Some areas on campus incompatible with Americans with Disabilities Act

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A construction worker cements a sidewalk at the Pointe on Rio apartment complex. City officials delayed move-in after the building was found not in compliance with Texas Accessibility Standards.
Photo Credit: Rachel Zein | Daily Texan Staff

As new buildings emerge and older buildings are renovated, the University is tackling the remaining spots on campus that violate the Texas Accessibility Standards, a Texas government code in keeping with the national Americans with Disabilities Act.

“With a large campus and an older campus, there are certainly problems,” said Emily Shryock, assistant director of Services for Students with Disabilities. “That always comes to the top of the priority list, when someone approaches us with [accessibility complaints]”.

Project Management & Construction Services apply the Texas Accessibility Standards to projects at UT. The Texas Accessibility Standards are a list of requirements all structures in Texas must meet in order to comply with the ADA Amendments Act of 2008.

In 2014, 14 out of 52 of the Services’ completed projects were in noncompliance. In 2010, 43 of the department’s 67 projects were in violation, according to Mike Debow, associate director of project management with Project Management & Construction Services.  

In past years, projects costs have ranged from as low as $10,000 to as high as $1.46 million, according to Debow. Debow said average jobs, such as renovating a restroom for compliance with the Texas Accessibility Standards, cost between $150,000 and $200,000.

Debow said cost is not the only factor administrators keep in mind when tackling a new project. Construction crews must also renovate older buildings without harming their aesthetic.  

“The challenge we always get into, with the things we address, is … in the older buildings on campus,” Debow said. “How do we make adjustments to these older buildings, and, in some cases, being sensitive to 1930s architectural things that are pretty important? If we’re going to do something that impacts the Main Building, how do we ensure that accessibility happens and not negatively impact the original, historically based architecture that’s very valuable to the University?”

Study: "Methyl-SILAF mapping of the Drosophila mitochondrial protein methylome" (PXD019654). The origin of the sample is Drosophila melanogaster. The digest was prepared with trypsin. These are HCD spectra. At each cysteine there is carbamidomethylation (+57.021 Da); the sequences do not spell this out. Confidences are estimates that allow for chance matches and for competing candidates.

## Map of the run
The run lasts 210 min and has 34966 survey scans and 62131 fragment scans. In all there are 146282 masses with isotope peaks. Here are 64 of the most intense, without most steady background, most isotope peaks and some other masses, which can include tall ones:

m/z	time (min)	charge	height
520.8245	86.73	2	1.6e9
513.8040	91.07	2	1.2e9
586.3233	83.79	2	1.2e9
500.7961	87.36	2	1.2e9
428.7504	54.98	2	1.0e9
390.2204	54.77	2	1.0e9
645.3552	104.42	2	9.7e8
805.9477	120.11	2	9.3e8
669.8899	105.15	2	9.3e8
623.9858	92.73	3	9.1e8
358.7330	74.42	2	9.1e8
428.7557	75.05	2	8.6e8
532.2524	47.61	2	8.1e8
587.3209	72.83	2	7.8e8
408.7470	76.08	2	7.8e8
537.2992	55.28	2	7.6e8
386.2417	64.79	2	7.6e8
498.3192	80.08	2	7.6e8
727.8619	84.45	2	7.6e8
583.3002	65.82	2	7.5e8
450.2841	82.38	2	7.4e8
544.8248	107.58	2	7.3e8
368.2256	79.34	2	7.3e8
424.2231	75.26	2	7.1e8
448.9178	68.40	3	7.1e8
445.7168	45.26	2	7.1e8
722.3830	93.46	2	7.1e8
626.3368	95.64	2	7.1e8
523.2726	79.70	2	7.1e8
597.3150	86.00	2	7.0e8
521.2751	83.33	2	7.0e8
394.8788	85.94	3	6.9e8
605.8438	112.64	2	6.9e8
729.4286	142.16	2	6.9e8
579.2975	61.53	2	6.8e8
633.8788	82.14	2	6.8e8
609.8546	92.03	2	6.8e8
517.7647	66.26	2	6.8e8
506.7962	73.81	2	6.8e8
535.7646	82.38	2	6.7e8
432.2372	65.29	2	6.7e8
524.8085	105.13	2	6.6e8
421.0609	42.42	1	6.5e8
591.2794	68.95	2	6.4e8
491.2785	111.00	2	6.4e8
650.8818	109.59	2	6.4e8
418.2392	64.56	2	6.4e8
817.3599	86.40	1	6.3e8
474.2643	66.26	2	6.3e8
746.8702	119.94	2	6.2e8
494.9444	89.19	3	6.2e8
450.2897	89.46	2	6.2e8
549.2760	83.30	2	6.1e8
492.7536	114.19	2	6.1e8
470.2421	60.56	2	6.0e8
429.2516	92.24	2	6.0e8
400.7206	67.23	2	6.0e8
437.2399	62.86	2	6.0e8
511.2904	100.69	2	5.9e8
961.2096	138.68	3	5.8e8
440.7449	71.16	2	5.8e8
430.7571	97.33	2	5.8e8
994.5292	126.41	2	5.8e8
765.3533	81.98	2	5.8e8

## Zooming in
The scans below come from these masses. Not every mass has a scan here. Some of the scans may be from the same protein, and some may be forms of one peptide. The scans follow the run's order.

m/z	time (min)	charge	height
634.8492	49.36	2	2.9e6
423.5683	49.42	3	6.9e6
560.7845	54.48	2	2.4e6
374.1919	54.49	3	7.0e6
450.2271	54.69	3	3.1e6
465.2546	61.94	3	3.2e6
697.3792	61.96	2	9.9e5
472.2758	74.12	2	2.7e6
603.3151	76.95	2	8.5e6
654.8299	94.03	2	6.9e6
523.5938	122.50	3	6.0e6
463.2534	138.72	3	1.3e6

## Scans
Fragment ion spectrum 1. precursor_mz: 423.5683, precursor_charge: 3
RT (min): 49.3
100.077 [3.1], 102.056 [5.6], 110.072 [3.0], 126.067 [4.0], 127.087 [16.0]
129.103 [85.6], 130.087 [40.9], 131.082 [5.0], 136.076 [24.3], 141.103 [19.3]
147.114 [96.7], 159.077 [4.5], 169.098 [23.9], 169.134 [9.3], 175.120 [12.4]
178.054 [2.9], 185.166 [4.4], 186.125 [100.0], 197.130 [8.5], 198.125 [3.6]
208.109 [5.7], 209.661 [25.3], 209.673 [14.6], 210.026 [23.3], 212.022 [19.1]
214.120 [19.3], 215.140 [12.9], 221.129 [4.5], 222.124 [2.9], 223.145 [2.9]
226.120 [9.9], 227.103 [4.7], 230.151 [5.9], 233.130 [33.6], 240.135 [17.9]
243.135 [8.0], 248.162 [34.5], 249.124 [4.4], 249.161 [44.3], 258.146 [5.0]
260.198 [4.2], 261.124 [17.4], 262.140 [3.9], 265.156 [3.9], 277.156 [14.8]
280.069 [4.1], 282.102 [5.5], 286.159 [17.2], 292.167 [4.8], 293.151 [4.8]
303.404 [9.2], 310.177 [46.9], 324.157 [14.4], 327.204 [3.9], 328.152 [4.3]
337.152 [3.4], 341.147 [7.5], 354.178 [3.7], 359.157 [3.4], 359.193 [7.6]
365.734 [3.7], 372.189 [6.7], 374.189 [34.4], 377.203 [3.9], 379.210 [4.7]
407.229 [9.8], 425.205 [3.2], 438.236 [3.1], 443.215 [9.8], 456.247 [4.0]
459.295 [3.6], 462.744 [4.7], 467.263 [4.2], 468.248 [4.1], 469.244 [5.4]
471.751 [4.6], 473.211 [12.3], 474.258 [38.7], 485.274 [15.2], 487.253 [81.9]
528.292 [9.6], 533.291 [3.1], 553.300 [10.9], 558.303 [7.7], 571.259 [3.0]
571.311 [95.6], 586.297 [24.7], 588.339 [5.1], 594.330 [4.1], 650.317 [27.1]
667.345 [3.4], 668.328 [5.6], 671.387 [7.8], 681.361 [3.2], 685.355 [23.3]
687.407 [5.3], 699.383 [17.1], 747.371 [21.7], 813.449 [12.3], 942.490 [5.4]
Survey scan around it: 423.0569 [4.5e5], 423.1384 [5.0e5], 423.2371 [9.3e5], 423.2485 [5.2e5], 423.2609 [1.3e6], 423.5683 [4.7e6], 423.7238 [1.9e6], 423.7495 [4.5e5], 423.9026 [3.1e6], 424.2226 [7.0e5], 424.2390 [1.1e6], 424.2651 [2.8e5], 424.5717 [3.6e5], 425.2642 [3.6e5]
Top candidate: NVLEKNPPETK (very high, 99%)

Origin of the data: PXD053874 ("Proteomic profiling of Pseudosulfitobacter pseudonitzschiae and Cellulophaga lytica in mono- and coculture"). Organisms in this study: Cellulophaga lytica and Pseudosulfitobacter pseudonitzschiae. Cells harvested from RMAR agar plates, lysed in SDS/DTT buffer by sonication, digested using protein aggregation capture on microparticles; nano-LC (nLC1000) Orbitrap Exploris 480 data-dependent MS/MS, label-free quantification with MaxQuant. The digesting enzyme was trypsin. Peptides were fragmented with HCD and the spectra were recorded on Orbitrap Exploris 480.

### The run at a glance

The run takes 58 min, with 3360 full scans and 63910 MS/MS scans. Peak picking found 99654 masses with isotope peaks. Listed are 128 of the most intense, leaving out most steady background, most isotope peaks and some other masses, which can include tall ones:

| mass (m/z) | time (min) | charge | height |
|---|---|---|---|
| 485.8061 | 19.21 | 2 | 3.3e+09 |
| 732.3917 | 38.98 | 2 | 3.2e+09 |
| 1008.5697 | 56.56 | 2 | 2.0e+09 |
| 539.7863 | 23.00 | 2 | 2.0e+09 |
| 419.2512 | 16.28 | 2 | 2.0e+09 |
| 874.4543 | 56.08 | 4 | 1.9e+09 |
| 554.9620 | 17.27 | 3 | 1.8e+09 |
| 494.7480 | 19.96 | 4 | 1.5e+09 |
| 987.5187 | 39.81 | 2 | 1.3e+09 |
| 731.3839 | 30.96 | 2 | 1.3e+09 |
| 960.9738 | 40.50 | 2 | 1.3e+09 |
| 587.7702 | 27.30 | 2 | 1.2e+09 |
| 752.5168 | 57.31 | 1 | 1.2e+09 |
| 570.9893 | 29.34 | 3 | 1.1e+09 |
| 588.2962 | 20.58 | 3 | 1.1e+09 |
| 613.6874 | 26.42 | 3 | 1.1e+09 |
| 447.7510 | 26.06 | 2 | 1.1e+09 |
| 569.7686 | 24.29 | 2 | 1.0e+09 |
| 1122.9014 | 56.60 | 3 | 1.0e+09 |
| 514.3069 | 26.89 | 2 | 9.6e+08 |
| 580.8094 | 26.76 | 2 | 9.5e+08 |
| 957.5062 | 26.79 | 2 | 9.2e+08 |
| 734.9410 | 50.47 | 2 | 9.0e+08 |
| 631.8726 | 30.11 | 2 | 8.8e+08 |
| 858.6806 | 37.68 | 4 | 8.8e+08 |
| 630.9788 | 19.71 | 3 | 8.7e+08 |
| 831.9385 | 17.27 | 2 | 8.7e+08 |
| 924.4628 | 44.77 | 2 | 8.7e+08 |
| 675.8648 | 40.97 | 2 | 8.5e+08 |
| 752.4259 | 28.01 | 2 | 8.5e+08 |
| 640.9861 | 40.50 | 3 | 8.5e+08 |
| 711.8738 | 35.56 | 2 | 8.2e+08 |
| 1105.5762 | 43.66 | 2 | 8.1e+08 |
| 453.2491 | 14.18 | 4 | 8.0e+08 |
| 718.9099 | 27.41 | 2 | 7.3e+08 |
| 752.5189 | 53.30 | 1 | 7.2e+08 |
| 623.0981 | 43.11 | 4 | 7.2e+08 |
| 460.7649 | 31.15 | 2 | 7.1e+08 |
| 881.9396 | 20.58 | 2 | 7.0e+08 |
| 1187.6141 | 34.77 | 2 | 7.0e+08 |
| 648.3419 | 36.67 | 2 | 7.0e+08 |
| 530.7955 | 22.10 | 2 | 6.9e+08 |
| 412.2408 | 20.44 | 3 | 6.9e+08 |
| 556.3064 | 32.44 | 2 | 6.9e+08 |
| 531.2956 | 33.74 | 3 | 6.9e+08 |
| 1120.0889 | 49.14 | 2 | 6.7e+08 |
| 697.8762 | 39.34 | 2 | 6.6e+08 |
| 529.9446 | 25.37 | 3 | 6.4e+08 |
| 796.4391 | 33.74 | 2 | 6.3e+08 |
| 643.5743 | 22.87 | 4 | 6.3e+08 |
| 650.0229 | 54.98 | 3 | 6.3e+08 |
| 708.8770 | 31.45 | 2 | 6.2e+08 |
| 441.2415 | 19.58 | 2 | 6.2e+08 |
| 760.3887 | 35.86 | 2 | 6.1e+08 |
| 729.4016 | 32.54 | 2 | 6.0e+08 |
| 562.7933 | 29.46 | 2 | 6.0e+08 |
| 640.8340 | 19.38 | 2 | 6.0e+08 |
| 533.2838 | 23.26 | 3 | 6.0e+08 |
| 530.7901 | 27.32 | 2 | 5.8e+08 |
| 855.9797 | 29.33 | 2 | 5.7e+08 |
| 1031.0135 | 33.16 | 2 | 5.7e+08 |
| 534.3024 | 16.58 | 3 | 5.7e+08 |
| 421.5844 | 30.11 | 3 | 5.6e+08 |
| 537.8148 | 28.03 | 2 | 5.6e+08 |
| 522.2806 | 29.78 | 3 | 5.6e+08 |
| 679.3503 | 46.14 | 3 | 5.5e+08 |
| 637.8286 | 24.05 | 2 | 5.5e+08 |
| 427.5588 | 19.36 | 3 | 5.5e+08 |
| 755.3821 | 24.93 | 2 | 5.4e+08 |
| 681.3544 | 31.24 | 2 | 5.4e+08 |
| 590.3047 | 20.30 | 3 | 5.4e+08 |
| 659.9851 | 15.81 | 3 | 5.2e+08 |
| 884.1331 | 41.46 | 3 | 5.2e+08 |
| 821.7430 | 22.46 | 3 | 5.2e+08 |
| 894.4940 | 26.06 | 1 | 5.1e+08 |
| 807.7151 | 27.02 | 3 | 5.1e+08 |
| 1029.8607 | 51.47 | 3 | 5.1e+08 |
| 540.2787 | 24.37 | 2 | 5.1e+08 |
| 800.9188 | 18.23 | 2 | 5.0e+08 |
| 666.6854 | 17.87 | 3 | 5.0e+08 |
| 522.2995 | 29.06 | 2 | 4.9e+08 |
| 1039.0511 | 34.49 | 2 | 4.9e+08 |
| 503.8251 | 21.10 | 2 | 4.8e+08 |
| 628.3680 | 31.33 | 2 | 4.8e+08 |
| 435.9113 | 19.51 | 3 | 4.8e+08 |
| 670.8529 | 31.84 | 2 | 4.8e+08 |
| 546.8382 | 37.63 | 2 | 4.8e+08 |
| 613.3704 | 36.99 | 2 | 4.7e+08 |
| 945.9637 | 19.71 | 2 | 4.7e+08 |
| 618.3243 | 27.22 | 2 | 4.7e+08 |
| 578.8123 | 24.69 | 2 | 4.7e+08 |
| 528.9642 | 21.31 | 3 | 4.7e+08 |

All deficiencies, which a registered accessibility specialist — an inspector of building deficiencies — notes, must be corrected within 270 days of the deficiency being recorded. Under the Americans with Disabilities Act, a noncompliant building is subject to fines not exceeding $75,000 for a first violation. Subsequent violation fines can run as high as $150,000.  

“Two-thirds of the time we don’t have deficiencies, but about one-third of the time, we do,” Debow said. “We then budget for and specifically address those to make those corrections.”

David Wiginton, a help desk specialist in the Moody College of Communication who uses a wheelchair, said he has not had extreme difficulty when navigating the campus.  

“The campus is actually set up really well for wheelchair users,” Wiginton said. “I would say for anybody who has a mobility issue, UT has done what they can to accommodate people, both through major renovations, like curb cuts, to taking care of special needs that I may have, like a time to come in to the office.”

Wiginton said he knows not all students share his perspective. 

“I don’t have to go up and down any hills,” Wiginton said. “That’s nothing anybody can control. That’s just, ‘Welcome to Austin, here’s a bunch of hills.’”